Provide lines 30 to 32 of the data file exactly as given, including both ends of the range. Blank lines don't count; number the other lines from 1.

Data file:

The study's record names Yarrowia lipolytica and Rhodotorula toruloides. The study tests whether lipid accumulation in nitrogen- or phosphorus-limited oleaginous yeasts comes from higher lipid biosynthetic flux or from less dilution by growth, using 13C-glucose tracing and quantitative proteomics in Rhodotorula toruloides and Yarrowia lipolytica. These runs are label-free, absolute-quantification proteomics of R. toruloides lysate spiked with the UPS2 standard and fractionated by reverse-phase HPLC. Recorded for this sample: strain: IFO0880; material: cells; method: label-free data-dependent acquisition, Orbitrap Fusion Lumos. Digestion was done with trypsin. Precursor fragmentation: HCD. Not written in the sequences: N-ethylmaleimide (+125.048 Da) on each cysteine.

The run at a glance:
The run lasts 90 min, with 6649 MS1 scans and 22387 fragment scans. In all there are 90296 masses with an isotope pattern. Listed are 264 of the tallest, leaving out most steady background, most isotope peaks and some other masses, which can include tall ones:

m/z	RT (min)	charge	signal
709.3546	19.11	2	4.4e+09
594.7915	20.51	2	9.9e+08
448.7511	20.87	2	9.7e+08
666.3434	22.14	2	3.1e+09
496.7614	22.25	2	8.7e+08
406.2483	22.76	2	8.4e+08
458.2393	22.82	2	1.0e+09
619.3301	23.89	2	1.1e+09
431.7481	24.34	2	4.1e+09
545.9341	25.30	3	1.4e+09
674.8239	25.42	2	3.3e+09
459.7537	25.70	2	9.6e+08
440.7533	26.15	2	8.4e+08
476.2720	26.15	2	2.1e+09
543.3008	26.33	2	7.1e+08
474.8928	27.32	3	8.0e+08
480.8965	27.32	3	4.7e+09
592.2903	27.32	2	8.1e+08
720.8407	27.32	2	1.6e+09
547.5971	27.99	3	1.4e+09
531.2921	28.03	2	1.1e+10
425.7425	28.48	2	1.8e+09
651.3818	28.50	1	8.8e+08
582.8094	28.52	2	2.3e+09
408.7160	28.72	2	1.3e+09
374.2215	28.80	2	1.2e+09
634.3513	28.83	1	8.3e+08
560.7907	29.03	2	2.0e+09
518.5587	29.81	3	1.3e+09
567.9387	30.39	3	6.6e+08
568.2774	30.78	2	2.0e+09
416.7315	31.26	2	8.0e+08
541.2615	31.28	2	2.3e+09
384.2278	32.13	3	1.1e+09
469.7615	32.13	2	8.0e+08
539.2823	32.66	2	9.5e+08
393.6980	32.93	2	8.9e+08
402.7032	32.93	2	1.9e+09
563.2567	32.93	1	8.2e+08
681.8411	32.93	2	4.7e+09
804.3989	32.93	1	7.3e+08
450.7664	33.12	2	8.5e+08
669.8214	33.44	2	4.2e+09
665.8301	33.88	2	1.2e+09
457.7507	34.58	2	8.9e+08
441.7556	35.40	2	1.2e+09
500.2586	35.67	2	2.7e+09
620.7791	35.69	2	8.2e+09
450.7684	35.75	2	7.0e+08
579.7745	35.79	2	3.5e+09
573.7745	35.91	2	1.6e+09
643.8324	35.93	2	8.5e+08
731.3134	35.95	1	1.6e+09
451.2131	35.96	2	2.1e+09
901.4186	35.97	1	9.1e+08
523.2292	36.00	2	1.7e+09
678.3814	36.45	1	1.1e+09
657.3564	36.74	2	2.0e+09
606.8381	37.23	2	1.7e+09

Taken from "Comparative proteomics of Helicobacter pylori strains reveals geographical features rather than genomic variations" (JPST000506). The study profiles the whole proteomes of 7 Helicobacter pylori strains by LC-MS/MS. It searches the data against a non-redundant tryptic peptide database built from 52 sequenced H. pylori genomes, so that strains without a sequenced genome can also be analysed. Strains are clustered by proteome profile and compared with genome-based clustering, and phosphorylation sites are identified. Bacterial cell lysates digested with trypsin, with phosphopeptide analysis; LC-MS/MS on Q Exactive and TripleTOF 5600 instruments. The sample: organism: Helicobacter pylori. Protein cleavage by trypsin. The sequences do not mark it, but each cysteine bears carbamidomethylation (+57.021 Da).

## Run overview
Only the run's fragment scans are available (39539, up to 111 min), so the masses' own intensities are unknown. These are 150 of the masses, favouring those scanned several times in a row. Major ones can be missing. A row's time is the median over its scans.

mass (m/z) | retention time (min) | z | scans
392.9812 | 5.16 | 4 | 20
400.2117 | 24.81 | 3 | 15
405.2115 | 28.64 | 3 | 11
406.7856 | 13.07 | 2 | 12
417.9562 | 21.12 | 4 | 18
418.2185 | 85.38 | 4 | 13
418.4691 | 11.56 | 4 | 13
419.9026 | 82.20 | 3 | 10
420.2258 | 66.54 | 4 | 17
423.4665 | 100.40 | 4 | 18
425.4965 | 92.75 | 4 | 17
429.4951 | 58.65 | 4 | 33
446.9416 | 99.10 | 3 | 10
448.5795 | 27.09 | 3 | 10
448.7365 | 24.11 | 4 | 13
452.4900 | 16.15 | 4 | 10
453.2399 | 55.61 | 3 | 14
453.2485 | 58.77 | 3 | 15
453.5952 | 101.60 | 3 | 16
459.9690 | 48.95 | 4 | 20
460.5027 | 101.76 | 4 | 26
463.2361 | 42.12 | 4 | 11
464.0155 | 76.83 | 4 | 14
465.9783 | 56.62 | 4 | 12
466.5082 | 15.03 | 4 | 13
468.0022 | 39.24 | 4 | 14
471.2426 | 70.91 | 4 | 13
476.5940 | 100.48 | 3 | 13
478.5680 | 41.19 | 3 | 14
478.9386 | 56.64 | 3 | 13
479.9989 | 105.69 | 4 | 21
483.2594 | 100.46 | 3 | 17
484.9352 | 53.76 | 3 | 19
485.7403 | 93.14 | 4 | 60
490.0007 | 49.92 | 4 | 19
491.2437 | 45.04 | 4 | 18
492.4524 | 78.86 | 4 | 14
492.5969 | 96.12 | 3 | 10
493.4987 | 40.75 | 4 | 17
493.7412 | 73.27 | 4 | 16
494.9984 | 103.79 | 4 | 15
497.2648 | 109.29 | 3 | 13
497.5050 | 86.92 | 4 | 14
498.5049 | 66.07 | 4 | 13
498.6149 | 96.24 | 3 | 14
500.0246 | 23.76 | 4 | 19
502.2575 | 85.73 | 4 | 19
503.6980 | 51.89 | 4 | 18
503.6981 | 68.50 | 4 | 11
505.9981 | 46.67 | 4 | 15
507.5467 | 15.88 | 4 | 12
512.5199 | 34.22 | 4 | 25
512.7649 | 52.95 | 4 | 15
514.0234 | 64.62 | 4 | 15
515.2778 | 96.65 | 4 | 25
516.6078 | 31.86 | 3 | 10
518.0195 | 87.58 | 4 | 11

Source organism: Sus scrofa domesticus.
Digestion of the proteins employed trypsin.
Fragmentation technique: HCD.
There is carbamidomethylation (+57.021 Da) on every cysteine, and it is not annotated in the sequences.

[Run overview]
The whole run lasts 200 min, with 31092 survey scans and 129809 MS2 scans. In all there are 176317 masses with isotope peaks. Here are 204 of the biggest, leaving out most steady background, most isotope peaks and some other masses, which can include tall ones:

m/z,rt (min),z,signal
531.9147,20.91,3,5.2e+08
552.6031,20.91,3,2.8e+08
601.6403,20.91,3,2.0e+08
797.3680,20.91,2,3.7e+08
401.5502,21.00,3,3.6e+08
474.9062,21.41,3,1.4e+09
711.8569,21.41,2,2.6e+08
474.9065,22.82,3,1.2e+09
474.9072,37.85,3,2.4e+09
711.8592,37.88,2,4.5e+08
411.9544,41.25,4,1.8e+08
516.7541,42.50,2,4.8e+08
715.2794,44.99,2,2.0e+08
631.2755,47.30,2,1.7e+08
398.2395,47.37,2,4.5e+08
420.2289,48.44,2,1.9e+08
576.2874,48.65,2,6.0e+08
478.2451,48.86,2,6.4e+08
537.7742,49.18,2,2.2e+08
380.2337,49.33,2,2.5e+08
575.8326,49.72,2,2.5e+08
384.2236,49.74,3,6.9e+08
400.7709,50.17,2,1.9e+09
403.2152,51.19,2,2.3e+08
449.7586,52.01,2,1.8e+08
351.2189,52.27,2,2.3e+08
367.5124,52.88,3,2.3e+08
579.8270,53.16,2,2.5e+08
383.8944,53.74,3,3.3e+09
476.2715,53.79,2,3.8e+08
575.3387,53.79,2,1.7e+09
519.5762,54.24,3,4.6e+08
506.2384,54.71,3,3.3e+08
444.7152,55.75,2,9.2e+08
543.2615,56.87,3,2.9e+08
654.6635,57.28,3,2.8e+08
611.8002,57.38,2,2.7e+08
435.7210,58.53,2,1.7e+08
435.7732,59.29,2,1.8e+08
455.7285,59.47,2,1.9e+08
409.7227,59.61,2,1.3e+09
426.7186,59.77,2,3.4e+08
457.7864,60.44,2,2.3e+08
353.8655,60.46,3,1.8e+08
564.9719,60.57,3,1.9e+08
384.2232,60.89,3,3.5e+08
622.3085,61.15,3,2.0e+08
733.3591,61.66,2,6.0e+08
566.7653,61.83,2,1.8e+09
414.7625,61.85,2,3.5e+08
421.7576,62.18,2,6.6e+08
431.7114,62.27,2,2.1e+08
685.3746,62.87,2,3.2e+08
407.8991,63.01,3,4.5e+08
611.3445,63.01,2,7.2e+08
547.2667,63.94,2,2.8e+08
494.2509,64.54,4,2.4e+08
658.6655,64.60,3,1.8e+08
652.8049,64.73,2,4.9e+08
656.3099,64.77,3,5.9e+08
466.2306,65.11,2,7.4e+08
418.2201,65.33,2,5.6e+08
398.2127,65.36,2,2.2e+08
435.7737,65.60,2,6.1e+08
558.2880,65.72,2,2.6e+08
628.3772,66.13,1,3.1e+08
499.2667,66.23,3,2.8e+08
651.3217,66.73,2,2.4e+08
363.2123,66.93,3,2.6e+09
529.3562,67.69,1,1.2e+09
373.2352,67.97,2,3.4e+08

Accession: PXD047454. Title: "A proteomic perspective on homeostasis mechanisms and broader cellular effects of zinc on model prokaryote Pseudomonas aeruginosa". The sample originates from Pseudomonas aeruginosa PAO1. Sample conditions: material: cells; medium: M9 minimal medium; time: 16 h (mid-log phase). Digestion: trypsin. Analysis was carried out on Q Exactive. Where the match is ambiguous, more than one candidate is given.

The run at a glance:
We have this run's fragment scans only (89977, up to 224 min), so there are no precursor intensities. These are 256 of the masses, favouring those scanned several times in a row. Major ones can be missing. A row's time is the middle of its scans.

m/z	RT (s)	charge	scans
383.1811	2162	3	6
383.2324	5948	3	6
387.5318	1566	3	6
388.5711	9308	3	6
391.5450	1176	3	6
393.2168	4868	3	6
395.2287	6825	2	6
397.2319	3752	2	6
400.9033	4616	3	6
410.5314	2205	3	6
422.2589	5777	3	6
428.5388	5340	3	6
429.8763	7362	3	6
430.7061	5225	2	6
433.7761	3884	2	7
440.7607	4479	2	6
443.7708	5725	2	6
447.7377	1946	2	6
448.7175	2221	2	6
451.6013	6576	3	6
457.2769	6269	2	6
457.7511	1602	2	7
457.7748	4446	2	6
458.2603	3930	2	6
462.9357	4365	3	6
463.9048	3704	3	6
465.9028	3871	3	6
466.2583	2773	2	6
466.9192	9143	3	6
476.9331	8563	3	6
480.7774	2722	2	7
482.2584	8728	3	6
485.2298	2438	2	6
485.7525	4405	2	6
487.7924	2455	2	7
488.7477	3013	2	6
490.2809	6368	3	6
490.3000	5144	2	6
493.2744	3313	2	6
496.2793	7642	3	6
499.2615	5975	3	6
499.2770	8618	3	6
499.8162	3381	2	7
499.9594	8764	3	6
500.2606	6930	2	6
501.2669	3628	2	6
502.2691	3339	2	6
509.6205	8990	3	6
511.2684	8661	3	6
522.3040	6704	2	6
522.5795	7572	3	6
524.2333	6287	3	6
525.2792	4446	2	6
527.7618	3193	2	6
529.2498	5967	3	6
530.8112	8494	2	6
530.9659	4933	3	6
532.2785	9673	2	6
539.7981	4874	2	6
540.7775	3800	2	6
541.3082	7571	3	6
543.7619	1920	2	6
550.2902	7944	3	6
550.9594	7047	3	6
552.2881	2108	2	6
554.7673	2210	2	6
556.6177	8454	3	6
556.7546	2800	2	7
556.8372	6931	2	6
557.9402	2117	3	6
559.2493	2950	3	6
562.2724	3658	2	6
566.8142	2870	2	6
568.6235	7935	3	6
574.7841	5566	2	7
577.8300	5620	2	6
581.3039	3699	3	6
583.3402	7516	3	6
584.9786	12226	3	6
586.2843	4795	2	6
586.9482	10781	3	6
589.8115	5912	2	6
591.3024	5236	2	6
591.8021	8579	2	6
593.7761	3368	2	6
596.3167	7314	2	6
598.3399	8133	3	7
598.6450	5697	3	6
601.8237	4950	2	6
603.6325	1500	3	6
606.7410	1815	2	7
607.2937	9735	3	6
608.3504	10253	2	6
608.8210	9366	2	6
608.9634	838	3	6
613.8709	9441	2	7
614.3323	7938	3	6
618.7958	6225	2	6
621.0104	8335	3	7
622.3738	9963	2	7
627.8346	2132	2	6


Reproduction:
374.2215	28.80	2	1.2e+09
634.3513	28.83	1	8.3e+08
560.7907	29.03	2	2.0e+09